Image result for hen and her chicksYour answers are wide-ranging!  “mother hen…father/mother/parent…voice at midnight…binding force…the unconditional love of a dog”  

Because this Divine Presence in the world is unique unto Itself and not something we can easily see, we need comparisons.  We need the metaphors and analogies to help bring definition and understanding to God.  Our Scripture today shows how people throughout time have used analogies/metaphors/comparisons to describe God’s character – God is our Rock, our Deliverer, our Shepherd, a Mother Hen, the Way, the Light, the Vine, the Beginning and End.  We need all of these analogies in order to understand the full character of  God.

There are both good and bad consequences to using metaphors beyond coming up with cool imagery.  Lauren Winner, professor at Duke Divinity School, wrote about this in her book, Wearing God, which some women read last year in Circle I.

For instance, in medical studies, such as one done by the University of Miami, researchers have found a correlation between having a loving analogy of God and a person’s health.  People who have compassionate and loving imagery of God have better immunity to illnesses.  (Wearing God, p7)

This doesn’t mean it’s an easy fix if we are diagnosed with a cancer – that we can say a few prayers to the Great Physician and we’ll be healed.  What it does mean, though, is that our ingrained imagery of how we see God affects us emotionally, spiritually, mentally, and physically.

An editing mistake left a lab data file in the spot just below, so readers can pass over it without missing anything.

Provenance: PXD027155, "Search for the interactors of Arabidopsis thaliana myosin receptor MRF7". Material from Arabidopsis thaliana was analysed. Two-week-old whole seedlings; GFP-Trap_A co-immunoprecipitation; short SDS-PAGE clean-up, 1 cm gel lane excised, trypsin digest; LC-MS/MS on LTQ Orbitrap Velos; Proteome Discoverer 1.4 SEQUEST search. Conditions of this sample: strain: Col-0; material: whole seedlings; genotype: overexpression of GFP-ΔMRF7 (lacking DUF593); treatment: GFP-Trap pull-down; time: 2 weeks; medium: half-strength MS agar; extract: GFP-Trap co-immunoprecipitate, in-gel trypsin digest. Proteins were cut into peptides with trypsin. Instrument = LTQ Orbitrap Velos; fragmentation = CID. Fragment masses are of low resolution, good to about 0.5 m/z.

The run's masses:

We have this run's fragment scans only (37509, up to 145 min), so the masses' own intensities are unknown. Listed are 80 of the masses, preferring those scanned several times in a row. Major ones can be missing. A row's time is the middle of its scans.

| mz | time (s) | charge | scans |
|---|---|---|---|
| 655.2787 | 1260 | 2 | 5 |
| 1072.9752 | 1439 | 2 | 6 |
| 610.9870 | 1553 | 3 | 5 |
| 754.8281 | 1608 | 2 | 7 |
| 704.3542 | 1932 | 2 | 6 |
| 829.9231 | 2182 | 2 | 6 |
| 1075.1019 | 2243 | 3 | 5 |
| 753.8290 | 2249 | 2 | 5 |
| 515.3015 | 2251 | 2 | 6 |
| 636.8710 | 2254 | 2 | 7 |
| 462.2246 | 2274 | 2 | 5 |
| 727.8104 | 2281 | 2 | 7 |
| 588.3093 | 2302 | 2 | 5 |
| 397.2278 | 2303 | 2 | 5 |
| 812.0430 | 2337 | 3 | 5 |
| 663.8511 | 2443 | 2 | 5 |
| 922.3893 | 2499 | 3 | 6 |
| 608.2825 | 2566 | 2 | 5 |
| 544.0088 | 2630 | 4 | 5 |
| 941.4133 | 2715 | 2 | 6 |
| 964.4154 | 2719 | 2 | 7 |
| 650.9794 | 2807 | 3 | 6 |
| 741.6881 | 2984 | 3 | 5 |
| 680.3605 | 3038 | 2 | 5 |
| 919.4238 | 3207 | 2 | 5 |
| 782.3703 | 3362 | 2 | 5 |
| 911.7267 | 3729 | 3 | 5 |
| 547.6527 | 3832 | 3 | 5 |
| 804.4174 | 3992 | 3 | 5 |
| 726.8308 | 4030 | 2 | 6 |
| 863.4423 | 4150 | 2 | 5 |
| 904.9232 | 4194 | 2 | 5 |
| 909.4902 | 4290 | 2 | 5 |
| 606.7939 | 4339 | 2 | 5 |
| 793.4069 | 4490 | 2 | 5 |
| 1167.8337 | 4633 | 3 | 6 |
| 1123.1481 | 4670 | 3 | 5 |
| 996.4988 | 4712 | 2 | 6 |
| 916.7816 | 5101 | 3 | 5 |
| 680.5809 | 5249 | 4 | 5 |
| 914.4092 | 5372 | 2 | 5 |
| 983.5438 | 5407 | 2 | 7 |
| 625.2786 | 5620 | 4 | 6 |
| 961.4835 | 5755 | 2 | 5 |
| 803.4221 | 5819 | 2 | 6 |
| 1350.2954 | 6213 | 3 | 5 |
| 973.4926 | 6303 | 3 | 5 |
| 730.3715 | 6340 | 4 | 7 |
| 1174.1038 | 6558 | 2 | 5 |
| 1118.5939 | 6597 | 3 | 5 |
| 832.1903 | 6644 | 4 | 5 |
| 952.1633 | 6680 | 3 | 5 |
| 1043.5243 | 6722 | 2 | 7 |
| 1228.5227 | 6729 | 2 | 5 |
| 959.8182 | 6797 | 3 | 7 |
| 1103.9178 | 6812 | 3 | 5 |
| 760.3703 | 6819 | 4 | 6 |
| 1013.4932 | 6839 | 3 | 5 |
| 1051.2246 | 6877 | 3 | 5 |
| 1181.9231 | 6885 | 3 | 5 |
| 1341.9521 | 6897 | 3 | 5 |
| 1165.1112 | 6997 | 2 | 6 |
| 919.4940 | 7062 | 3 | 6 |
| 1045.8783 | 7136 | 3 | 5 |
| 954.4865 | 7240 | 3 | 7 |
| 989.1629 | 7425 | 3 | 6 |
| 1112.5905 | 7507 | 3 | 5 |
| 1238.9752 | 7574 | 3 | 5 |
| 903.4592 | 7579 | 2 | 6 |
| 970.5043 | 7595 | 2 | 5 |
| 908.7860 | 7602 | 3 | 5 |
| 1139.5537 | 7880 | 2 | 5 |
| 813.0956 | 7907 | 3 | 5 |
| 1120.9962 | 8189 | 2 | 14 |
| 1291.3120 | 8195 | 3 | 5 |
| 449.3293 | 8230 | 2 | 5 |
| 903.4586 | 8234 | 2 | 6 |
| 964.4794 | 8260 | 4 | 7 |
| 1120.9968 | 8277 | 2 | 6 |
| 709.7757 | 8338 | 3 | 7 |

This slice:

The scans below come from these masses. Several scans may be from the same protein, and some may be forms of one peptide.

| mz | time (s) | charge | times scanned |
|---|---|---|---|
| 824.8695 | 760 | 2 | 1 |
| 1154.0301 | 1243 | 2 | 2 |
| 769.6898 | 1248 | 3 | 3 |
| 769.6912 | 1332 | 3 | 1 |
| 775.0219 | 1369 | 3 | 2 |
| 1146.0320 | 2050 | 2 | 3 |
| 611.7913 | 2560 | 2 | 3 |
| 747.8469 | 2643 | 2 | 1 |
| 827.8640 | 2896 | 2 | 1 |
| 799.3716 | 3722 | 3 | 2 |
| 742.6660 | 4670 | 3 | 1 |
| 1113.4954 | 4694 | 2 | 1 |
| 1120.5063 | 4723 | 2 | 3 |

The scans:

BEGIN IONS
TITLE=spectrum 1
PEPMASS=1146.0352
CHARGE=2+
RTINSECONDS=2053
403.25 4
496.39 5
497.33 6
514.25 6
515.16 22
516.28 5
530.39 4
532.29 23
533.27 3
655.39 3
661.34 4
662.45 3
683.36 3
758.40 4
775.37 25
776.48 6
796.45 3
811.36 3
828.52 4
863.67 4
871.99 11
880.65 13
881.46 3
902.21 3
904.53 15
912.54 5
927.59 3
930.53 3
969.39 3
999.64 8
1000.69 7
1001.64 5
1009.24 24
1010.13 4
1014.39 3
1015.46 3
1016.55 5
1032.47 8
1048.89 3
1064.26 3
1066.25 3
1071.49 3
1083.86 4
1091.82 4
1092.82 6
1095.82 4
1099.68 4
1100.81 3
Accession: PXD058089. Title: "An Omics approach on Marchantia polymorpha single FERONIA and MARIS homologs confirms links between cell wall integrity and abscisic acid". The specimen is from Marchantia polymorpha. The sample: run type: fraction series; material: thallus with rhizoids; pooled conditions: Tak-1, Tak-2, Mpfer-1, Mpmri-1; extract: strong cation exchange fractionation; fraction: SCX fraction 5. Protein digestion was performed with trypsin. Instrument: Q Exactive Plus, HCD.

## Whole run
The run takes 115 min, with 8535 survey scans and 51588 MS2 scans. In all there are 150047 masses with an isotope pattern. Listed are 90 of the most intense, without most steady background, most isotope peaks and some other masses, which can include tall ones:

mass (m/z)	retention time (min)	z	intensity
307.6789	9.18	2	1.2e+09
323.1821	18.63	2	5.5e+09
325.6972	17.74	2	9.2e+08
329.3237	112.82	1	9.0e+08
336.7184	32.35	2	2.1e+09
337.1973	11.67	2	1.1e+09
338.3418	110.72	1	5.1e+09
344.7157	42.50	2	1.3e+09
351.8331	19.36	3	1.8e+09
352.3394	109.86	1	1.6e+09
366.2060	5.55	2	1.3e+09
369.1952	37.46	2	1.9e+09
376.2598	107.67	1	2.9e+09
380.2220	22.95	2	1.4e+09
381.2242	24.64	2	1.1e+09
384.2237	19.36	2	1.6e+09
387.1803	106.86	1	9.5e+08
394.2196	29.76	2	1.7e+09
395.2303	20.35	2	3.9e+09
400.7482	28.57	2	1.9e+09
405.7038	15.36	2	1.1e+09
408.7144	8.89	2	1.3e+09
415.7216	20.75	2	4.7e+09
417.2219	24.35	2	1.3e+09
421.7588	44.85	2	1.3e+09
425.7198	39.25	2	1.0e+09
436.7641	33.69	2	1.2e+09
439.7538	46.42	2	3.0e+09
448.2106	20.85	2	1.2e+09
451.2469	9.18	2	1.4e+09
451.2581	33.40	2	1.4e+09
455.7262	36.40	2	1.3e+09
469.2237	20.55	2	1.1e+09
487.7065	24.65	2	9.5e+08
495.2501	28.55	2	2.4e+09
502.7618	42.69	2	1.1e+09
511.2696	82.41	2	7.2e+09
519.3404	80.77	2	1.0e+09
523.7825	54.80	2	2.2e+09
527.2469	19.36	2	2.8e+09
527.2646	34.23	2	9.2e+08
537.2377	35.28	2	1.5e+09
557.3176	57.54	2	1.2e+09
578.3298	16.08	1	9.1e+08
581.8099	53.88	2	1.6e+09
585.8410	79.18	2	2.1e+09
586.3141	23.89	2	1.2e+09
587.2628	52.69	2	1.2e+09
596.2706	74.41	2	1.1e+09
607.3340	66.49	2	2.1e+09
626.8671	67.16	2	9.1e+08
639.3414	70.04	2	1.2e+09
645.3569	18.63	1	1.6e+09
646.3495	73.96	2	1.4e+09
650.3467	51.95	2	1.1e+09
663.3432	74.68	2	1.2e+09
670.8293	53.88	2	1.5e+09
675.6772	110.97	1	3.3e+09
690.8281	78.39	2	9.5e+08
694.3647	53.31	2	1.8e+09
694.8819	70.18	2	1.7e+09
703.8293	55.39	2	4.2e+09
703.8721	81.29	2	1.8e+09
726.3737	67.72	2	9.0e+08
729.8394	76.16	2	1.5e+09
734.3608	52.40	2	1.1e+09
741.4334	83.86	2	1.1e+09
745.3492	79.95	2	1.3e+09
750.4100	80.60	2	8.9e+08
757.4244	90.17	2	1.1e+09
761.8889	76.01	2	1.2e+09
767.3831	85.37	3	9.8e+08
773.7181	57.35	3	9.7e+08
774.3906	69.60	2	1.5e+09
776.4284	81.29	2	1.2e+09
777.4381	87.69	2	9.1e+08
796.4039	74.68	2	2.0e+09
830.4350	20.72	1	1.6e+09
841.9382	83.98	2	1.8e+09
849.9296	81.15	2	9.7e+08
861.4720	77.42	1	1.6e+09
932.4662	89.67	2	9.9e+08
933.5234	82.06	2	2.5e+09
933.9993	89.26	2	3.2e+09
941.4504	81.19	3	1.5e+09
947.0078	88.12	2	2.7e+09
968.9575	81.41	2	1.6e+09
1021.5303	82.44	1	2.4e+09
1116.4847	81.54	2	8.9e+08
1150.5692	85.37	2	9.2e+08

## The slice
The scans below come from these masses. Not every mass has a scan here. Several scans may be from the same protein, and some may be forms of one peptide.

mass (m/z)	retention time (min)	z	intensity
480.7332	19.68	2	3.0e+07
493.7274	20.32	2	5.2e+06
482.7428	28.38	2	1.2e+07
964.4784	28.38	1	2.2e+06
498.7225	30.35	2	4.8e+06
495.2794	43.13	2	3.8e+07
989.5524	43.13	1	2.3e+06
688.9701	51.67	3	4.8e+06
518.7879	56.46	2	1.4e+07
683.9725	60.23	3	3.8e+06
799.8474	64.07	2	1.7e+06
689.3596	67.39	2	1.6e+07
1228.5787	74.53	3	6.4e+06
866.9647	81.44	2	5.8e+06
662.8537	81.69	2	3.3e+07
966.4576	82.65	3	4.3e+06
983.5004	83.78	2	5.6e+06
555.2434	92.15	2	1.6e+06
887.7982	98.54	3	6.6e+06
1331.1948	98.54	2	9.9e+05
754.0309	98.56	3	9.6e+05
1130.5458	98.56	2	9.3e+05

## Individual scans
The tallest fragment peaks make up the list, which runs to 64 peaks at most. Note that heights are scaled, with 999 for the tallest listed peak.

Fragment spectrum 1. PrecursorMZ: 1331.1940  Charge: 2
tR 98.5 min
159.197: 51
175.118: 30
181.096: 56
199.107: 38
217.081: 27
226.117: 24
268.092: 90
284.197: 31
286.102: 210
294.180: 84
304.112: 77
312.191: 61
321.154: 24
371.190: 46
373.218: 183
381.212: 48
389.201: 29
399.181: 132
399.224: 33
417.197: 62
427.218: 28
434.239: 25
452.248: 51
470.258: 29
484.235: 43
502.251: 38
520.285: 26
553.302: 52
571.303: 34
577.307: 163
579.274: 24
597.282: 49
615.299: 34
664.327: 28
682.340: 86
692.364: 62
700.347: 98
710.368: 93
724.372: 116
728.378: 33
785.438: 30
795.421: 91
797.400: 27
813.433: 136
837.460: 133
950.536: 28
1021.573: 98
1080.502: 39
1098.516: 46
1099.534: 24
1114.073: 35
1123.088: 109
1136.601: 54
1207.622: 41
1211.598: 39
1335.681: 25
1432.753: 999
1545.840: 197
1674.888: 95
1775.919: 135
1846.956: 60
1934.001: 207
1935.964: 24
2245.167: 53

There are social consequences to our images of God.  Theologians Mary Daly and Judith Plaskow note that, for Christians, the characteristics we attribute to God will be those characteristics we most value in society.  “So if we say that a core characteristic of God is mercy, we will value merciful people. If we imagine God as one who nurtures, we will value nurturing. If we pray to a God who is a property owner (as in the parables of the vineyard), we will admire people who own houses and land. If we focus instead on God as a homeless man [as in Matthew 8:20 where Jesus says “Foxes have dens and birds have nests, but the Son of Man has no place to lay his head.”], we might accord homeless people more esteem.” (Lauren Winner, Wearing God)  Certainly something to think about.

For people who see God as judgmental and exclusionary and vengeful, then, sadly, they will feel “right” in following those ideals in life.